Federal Circuit decision highlights perils of attempting to circumvent 30-month Hatch Waxman stay through PTAB proceedings

When IPRs were first created in 2012, many in the generic industry heralded the end of Hatch Waxman’s 30 month stay.  A generic drug company could simply invalidate the branded drug company’s patents at the Patent Trial and Appeal Board (“PTAB”), and file its abbreviated new drug application (“ANDA”) without fear of a lawsuit or triggering Hatch Waxman’s 30 month stay.  A Federal Circuit decision last week in Argentum Pharm. LLC v. Novartis Pharm. Corp., No. 2018-2273, 2020 U.S. App. LEXIS 13034 (Fed. Cir. Apr. 23, 2020) highlights just how perilous that thinking is. 

Argentum was originally one of seven generic drug companies to petition the PTAB for an inter-partes review of Novartis’ U.S. Patent No. 9,187,405 (“the ‘405 patent”).  The ‘405 patent is a method of use patent that covers the approved use of Novartis’ anti-cancer drug Gilenya® (a/k/a fingolimod). After the PTAB affirmed the validity of the patent, the seven generic petitioners appealed the PTAB’s decision to the Federal Circuit; six eventually settled; Argentum was left as the only company pursuing the appeal.

Argentum’s problem was that it had not yet filed an ANDA for its generic version of Gilenya®, and Federal Courts are constrained under Article III of the United States Constitution to hear actual “cases” and “controversies.”  Courts occasionally allow generic drug companies to pursue litigation before their drug is approved by the Food and Drug Administration.  Altaire Pharm., Inc. v. Paragon Bioteck, Inc., 889 F.3d 1274 (Fed. Cir. 2018).  However, as a general rule, a generic drug company faces an uphill battle proving that it has a concrete dispute with an innovative drug company when it has not yet applied for FDA approval, and the innovator has never sued or threatened to sue the generic.  Momenta Pharm., Inc. v. Bristol-Myers Squibb Co., 915 F.3d 764 (Fed. Cir. 2019).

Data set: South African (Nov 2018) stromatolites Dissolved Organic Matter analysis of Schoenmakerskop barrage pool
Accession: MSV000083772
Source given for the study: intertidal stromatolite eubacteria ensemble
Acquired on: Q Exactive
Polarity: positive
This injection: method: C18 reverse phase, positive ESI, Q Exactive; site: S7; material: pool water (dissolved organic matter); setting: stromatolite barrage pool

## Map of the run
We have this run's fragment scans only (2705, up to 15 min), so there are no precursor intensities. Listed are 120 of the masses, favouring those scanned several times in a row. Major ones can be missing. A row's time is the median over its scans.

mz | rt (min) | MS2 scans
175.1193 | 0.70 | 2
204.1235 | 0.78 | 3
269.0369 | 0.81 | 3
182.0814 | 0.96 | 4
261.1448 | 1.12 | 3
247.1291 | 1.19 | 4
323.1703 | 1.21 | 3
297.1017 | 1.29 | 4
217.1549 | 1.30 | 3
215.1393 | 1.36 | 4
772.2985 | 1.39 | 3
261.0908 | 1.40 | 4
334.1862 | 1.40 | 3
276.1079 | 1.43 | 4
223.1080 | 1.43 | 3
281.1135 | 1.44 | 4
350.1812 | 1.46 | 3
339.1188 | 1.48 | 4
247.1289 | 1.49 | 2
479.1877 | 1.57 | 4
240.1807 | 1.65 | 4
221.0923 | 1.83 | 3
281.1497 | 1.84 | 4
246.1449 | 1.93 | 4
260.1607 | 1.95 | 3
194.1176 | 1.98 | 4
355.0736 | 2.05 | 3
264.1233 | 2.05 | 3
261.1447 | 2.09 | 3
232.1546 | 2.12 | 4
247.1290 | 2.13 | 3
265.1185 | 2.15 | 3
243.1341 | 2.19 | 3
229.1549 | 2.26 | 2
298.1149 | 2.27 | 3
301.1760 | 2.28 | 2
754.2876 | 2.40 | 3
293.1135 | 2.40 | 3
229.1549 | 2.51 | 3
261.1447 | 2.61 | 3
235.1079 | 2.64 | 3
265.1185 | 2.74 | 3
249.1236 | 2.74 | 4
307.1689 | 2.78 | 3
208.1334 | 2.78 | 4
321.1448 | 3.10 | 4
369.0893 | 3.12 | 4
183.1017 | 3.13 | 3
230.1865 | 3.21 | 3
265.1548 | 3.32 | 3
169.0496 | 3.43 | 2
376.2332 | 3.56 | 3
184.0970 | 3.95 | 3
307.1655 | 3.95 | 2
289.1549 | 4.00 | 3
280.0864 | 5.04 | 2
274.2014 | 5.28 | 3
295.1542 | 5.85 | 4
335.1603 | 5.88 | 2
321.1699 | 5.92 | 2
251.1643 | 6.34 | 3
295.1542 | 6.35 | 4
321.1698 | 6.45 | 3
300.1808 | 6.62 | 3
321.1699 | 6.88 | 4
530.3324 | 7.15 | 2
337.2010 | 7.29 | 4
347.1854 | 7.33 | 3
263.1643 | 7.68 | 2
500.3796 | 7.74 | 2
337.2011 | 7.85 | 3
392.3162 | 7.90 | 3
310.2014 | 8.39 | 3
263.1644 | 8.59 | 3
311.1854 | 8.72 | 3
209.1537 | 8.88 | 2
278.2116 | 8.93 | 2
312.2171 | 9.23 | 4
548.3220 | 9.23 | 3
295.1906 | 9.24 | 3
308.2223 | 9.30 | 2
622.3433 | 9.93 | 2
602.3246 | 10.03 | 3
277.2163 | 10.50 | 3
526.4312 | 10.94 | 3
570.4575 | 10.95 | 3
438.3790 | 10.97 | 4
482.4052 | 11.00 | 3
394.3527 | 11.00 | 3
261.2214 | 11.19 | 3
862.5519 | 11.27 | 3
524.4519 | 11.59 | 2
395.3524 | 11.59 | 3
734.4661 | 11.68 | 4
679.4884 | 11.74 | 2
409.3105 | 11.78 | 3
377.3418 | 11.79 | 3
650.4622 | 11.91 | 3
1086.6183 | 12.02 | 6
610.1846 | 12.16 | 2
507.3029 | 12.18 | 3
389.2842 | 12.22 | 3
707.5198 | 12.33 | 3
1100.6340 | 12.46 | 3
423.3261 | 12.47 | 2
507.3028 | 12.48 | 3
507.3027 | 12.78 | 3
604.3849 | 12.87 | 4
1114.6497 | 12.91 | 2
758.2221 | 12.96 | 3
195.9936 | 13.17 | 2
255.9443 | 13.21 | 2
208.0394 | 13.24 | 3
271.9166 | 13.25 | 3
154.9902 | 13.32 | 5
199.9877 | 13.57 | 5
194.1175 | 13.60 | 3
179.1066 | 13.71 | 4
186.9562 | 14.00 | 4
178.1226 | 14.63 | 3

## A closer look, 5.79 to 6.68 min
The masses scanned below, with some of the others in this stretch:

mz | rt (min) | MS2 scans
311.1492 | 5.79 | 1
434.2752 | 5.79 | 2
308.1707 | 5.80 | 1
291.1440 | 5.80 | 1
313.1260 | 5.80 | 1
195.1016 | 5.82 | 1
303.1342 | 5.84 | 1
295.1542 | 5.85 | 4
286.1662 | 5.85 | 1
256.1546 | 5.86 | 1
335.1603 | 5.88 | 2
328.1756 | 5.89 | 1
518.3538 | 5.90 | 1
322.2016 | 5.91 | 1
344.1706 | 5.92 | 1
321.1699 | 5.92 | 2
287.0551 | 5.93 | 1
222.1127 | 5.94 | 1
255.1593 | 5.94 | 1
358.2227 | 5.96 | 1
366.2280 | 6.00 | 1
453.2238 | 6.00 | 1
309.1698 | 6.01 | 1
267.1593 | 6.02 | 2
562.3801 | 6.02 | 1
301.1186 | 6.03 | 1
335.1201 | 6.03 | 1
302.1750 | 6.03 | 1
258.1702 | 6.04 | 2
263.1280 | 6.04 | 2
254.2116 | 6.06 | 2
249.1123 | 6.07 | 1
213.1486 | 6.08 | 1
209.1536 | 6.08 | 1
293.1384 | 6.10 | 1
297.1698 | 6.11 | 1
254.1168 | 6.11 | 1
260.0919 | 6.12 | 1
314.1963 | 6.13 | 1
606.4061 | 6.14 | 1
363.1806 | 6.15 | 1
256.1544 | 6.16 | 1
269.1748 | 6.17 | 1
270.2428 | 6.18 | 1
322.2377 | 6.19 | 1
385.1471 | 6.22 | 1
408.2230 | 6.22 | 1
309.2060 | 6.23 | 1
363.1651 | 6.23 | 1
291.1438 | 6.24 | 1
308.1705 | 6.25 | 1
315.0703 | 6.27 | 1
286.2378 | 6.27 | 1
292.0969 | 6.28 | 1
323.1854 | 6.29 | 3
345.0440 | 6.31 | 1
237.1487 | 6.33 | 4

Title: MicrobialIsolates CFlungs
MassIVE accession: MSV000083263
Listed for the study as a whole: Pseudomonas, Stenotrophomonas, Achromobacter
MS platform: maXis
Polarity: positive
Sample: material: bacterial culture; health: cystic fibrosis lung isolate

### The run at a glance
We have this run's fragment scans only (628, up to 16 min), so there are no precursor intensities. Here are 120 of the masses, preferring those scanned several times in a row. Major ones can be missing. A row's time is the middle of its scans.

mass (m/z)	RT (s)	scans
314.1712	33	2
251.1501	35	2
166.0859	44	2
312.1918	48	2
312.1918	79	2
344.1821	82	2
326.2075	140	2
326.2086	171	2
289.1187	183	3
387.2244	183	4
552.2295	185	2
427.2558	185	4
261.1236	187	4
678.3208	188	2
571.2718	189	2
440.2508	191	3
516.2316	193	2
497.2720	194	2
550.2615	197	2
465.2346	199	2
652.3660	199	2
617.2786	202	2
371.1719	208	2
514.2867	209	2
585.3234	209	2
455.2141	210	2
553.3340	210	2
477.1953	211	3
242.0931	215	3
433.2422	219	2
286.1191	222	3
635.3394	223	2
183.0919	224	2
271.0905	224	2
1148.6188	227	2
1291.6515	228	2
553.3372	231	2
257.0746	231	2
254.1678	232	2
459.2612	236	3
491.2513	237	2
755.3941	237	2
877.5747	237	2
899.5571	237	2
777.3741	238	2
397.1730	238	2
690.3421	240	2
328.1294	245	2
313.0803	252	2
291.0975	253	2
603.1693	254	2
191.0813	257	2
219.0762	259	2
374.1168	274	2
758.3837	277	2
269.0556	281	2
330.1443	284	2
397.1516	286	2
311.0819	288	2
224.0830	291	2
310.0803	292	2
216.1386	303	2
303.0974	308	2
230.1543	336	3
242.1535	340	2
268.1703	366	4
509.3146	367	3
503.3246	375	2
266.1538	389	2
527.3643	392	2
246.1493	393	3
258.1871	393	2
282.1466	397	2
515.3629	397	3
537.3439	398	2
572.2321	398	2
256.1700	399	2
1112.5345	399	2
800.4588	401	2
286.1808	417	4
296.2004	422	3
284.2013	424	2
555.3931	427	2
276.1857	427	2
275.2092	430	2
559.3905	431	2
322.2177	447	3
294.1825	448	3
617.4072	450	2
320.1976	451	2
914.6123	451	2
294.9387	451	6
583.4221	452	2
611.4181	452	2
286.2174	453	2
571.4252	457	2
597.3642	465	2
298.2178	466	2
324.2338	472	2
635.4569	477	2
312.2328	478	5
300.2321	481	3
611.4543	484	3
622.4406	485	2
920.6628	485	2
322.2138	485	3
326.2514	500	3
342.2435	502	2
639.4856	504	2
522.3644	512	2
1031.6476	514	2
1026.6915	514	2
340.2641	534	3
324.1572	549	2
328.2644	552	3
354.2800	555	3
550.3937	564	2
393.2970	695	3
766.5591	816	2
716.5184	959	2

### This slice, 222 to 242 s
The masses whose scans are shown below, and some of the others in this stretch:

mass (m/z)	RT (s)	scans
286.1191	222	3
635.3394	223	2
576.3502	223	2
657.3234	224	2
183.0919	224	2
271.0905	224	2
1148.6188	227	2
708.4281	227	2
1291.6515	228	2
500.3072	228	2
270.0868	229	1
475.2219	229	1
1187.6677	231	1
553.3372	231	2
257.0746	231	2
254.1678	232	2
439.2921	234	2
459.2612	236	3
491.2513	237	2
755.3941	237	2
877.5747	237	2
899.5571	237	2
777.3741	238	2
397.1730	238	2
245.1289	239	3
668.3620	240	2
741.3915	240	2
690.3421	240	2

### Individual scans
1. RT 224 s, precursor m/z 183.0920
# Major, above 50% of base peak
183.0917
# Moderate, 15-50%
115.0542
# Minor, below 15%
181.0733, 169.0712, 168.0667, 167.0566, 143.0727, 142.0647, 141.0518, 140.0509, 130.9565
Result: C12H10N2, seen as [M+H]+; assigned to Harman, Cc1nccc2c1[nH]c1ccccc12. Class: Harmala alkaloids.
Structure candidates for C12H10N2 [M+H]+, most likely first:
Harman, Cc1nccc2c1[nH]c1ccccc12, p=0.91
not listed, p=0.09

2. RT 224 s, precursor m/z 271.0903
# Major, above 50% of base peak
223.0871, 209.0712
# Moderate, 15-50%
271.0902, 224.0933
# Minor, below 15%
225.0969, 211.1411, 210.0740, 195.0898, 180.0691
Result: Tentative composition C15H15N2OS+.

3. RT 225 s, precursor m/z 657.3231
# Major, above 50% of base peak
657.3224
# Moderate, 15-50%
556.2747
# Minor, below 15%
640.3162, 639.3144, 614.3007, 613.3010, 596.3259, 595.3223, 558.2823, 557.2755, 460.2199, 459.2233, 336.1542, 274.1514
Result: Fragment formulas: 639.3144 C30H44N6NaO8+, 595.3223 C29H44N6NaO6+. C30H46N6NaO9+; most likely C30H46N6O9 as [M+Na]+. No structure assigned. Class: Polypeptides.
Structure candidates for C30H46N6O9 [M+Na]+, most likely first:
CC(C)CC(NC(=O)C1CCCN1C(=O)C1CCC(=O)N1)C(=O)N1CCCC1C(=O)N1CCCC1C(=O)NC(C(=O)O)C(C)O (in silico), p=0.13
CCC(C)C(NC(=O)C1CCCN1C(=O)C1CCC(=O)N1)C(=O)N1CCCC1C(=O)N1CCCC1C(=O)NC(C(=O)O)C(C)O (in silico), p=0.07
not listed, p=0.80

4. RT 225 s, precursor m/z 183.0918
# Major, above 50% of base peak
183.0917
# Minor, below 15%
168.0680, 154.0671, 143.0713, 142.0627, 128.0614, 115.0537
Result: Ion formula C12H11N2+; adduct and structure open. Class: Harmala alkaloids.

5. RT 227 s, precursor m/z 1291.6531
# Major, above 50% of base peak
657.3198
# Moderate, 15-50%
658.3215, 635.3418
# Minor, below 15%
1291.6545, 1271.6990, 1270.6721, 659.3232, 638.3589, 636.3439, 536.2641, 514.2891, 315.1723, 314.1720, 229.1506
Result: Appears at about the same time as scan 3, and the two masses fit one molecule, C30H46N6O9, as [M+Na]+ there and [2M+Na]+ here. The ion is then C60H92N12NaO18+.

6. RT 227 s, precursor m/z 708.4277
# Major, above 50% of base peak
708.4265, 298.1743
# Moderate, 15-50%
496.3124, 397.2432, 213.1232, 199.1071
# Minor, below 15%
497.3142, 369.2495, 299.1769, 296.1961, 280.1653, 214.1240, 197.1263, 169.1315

The generic drug company can pursue its patent challenge at the PTAB, because the PTAB is an administrative body within the United States Patent and Trademark Office, but it cannot pursue its case in Federal Court – even in an appeal from a PTAB decision – because the jurisdiction of Federal Courts under Article III of the United States Constitution is limited to actual cases and controversies.

In Argentum, the Federal Circuit agreed with Novartis that it lacked jurisdiction to hear the appeal.  Argentum had no right to challenge the PTAB’s affirmance of Novartis’ patent at the PTAB.

Argentum argued that a case or controversy did exist because it would certainly be sued for patent infringement once it filed its ANDA and, if the Federal Circuit declined to hear the appeal, Argentum would suffer from the broad estoppel rules applied by the PTAB in IPR proceedings.  Those rules preclude parties from raising the same issue in a second IPR proceeding, even when a different patent or different patent claims in involved.  Rimfrost AS v. Aker Biomarine Antarctic AS, IPR2018-01178, Paper 34 (PTAB Jan. 13, 2020).  By declining to hear the appeal, the Federal Circuit thus denied Argentum any review of the PTAB’s decision affirming the ‘405 patent, and guaranteed that Argentum would suffer the same result in a case involving the same issues.

The case highlights the risk of an ill-considered IPR by a generic drug company.  A generic drug company should think twice before challenging the validity of a patent in an IPR, particularly when it has not yet filed an ANDA to the FDA.